During the festival, you’ll be eating and drinking for a cause as all festival proceeds go towards supporting the arts, career training in the wine and hospitality industry and various charities. The festival has contributed over $1 million to date.

Tickets can be purchased for individual events or in packages. See the NOWFE website for tickets and event details.

A close up of a steam bowl of gumbo

Voodoo Music & Arts Experience

When: Halloween Weekend | 2020 Dates: Oct 30 – Nov 1

Voodoo has been integral to New Orleans culture for centuries, as is music. So, it’s not surprising, the Halloween weekend in October see a celebration of the two with the Voodoo Music & Arts Experience.

Man with face painted like a skeleton for Halloween celebrations in New Orleans

In a nod to the cities voodoo history, the event brings together music, art, cuisine and the fun of Halloween. Over the three days, the Voodoo Music & Arts Festival conjures up of over 65 bands, large scale and interactive art installations (including and interactive graveyard), a voodoo beer hall and artisan marketplace.

Pack your creepiest Halloween get up and join thousands of other ghoulish festival-goers for some impressive headliners and a lot of Halloween fun.

See the Voodoo Music & Arts Experience website for information and tickets.

White Linen Night/Dirty Linen Night

When: First and second Saturdays in August

Remembering a bygone era where ladies and gents promenaded rather than Uber around town. When crisp white linen was the sensible sartorial choice of polite society to combat the late summer heat, these back to back festivals are New Orleans unique take on block parties.

White Linen Night

On the first Saturday of August, locals are encouraged to dress in crisp white garb – linen is encouraged, but not essential, and promenade down Julia Street perusing the art galleries. Those that stroll receive complimentary handheld fans which adds to the throwback look of the event and are a welcome touch in the heat.

While this may all sound dreadfully dull, the scene is set for a fabulous evening of live entertainment, dancing, wine, and food.
White wine is the drink of choice, and food vendors dare not sell anything that might stain. It is a fun, yet refined Southern affair after all.

A crowd of people gathered in the streets of New Orleans dressed in White for the White Linen Night fetsival
Photo John W. Schulze |Flickr

Dirty Linen Night

The following Saturday, air your dirty laundry when the rebel of White Linen Night kicks off. On Dirty Linen Night, attendees are encouraged to wear the same outfit as the weekend before – preferably unwashed and stroll down Royal Street in the French Quarter.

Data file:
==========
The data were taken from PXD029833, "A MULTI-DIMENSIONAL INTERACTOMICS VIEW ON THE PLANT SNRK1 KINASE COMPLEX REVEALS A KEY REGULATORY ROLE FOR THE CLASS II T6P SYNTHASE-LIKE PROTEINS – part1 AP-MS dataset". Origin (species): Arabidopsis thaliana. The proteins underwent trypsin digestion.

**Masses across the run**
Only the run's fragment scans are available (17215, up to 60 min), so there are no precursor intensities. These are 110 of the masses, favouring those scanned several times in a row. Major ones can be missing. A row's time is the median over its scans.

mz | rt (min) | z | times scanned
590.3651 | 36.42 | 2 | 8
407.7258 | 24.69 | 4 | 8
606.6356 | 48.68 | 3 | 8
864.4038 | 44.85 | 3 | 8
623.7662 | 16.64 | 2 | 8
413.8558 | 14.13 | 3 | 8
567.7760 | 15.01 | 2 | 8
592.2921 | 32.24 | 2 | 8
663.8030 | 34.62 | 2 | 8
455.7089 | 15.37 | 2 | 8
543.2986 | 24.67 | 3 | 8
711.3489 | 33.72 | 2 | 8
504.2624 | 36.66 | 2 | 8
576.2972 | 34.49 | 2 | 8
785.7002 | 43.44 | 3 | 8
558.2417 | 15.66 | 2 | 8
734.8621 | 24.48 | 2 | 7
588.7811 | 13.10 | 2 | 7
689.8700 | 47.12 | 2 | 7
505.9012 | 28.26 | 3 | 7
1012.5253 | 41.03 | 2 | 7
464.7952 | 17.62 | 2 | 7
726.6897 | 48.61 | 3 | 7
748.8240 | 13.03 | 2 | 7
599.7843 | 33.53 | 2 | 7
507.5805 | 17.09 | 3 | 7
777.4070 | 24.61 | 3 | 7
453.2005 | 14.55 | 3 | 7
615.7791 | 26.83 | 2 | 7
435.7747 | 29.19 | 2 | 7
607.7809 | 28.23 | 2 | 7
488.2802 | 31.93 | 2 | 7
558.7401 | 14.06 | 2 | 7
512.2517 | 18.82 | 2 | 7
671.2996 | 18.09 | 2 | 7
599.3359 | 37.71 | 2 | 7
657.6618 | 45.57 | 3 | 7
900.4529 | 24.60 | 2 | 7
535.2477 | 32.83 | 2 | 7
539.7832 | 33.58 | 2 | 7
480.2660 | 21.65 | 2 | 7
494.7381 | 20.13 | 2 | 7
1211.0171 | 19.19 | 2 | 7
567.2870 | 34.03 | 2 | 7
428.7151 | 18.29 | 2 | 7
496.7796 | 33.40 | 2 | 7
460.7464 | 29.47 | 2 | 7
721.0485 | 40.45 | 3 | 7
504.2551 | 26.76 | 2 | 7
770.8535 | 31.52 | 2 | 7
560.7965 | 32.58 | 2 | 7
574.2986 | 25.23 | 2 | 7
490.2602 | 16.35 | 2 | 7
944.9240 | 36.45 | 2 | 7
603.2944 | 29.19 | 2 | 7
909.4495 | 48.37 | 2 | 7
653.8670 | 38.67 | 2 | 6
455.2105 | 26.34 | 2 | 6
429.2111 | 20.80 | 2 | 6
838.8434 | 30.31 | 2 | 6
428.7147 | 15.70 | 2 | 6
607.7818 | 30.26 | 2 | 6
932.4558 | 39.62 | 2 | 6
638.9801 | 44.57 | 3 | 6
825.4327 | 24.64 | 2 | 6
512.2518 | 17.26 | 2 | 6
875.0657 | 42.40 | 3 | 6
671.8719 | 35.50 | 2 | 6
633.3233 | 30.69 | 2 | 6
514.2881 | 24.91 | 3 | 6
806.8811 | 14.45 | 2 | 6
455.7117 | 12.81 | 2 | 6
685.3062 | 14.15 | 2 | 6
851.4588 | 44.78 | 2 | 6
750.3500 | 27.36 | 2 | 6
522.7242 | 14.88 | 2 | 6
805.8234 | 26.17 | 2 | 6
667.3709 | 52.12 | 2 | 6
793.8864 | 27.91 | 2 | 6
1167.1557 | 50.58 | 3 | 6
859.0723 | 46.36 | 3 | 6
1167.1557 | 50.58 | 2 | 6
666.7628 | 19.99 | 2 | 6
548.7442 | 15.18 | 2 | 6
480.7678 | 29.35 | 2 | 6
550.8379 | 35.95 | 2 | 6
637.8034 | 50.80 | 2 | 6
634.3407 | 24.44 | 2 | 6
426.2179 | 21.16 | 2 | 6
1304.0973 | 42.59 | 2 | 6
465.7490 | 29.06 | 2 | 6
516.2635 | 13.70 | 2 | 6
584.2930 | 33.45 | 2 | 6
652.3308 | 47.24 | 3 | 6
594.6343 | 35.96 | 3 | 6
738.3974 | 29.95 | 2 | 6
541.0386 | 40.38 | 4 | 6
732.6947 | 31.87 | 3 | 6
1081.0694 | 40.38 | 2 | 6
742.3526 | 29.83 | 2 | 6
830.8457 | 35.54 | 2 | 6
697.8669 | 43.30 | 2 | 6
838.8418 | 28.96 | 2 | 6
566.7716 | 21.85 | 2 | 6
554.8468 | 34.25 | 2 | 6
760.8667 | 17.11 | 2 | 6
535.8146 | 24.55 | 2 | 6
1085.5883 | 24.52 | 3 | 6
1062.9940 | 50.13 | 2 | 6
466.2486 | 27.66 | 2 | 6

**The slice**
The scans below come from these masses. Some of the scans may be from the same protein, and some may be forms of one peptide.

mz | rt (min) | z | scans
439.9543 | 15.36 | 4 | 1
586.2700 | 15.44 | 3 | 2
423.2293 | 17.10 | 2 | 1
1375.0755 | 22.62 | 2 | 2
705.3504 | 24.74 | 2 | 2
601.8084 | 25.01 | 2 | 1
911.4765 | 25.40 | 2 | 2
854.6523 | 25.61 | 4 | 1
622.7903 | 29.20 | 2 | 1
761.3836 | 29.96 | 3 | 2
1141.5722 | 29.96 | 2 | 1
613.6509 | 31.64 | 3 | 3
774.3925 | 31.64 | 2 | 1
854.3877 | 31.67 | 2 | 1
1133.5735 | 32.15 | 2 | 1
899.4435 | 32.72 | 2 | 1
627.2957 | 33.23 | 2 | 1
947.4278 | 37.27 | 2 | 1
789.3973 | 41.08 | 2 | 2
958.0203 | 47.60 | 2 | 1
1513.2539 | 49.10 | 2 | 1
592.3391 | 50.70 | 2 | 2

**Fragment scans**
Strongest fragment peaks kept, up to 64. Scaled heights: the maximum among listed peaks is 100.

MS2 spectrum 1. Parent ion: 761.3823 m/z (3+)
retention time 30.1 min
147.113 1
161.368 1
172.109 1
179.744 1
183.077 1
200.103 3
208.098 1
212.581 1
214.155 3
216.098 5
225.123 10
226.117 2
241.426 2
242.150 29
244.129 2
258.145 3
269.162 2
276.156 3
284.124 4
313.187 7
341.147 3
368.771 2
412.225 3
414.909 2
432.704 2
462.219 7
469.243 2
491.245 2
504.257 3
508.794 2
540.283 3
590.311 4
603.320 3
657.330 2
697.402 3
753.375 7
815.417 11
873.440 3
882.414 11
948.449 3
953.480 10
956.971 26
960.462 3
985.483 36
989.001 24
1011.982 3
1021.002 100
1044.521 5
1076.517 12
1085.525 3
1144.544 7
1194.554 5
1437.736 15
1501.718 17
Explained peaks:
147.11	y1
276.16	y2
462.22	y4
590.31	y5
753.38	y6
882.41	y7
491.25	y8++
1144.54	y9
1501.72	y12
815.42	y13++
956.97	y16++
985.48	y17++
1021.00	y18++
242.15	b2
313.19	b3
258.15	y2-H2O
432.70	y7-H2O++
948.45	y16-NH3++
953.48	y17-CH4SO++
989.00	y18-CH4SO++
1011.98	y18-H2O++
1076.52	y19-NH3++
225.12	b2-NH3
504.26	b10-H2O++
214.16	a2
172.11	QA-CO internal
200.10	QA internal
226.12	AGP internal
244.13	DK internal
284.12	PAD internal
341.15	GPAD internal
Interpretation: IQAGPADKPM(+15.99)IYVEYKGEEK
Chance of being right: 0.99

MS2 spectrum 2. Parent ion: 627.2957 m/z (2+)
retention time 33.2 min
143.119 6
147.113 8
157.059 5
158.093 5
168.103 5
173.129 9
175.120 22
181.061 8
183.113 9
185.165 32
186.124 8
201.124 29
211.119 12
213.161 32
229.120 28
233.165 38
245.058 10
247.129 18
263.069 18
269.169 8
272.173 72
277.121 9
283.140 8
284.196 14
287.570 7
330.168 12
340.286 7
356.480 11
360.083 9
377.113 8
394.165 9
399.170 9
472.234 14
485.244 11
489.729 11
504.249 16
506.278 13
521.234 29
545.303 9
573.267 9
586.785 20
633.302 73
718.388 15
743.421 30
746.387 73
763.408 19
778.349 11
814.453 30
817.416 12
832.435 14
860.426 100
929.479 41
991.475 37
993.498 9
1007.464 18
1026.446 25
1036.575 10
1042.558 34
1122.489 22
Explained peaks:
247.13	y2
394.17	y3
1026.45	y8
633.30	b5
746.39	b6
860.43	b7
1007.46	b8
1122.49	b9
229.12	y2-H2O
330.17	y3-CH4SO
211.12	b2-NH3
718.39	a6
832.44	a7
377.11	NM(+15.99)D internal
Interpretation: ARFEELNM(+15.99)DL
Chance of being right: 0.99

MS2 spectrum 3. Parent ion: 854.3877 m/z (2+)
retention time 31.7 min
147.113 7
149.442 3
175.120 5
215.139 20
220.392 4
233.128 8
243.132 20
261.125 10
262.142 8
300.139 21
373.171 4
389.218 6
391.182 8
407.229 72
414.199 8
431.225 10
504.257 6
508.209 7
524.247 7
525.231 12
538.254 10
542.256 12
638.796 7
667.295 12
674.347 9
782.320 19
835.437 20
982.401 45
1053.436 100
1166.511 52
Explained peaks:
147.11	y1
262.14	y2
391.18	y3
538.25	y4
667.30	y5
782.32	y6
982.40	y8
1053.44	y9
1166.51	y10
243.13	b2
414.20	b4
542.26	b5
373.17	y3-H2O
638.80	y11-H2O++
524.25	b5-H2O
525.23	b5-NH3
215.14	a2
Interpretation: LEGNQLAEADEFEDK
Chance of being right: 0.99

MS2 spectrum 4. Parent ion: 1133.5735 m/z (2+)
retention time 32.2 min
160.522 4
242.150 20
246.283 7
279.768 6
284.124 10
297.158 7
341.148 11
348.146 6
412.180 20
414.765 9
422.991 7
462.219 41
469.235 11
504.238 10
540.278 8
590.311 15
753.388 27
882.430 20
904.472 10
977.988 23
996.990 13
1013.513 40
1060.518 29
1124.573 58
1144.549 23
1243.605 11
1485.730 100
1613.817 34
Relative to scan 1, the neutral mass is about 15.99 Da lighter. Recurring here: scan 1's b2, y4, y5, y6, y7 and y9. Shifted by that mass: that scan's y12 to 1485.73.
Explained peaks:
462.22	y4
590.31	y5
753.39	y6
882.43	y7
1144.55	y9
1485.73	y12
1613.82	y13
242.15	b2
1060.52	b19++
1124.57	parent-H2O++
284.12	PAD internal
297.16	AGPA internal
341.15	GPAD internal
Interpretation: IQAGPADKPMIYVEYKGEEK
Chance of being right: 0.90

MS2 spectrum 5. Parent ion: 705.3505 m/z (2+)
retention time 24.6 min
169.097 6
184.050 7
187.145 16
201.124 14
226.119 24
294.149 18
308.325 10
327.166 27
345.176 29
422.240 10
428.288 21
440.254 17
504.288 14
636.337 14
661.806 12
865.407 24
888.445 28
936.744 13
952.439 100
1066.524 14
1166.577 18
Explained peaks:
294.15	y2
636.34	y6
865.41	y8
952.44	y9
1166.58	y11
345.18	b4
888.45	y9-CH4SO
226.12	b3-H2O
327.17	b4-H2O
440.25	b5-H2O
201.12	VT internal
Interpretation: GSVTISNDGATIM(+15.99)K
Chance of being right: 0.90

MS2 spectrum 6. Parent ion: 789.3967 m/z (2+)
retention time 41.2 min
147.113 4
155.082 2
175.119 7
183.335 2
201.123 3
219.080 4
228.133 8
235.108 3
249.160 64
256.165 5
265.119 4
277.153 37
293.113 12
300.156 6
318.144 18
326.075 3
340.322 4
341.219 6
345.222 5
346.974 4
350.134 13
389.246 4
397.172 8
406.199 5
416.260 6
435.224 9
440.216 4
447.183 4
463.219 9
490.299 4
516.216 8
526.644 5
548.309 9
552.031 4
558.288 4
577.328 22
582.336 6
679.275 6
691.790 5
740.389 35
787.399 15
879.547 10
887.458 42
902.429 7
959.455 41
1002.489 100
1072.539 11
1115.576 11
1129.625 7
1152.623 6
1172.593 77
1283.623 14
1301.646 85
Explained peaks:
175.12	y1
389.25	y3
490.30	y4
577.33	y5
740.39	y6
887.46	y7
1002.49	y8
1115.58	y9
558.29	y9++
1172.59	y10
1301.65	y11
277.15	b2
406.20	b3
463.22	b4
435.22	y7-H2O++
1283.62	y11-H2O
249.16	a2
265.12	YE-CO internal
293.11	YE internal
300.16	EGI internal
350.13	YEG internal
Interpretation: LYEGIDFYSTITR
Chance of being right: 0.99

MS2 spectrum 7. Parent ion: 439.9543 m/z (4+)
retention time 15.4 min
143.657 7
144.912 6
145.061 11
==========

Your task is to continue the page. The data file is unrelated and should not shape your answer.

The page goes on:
Some shopkeepers will give away dirty martinis, and dirty rice and the party vibe favours dirty dancing over a refined boogie.

See the Dirty Linen Night website for details

People walking down the street in front of a shop with a Dirty Linen banner out front. Part of the Dirty Linen festival in New Orleans.
Photo Infrogmation of New Orleans |Flickr

Satchmo Summerfest

When: Early August

Also known as “Satchmofest”, the Satchmo Summerfest held on the grounds of the New Orleans Mint is an entire weekend dedicated to the memory and music of jazz trumpeter Louis “Satchmo” Armstrong.

Held early August to coincide with Armstrong’s birthday on August 4, the festival has multiple stages for contemporary, traditional and big band jazz, an area for seminars and presentations bringing Armstrong’s legacy to the genre to life.

There is also a children’s stage showcasing up and coming jazz talents.

The festival has been described as ” One of the most joyous and characteristically New Orleans festivals of the year.”
There is a $5 entry. See the Satchmo Summerfest website for details and dates

Black man in a suit and hat sinnging jazz with a bass player sitting behind at the Satchmo summerfest in New Orleans
Photo Scott Lum | Flickr

New Orleans Burlesque Festival

When: Mid September | 2020 dates: Sept 17 – 19

Celebrate the art that put Bourbon Street on the map. Thanks to famous establishments such as The Moulin Rouge in Paris, Burlesque has made a resurgence in recent years. An art form that is indeed alive and well in New Orleans.

The New Orleans Burlesque Festival brings together the world’s most glamorous and talented Burlesque dances in a flurry of feathers and sequins in a search for the Queen of Burlesque.

Burlesque girl on stage in a blur of feathers and fans. the Burlesque festival in New Orleans is one of the most fun and entertaining festivals of the year

In its 12th year, the festival runs for three nights in mid-September dishing up a classy yet risqué lineup of comic emcee’s, song, dance and variety acts.

The New Orleans Burlesque Festival is one of the most entertaining and eye-popping events in the New Orleans Calendar.

See The New Orleans Burlesque Festival website for dates and festival events.

More New Orleans Festivals

With a festival nearly every weekend in New Orleans, these are just the tip of the festival iceberg. See the full New Orleans events calendar here for more fun in the Big Easy. 

Looking for the best festivals in New Orleans beyond Mardi Gras? There is a fabulous festival on in New Orleans nearly every weekend of the year, so get ready to party in the Big Easy.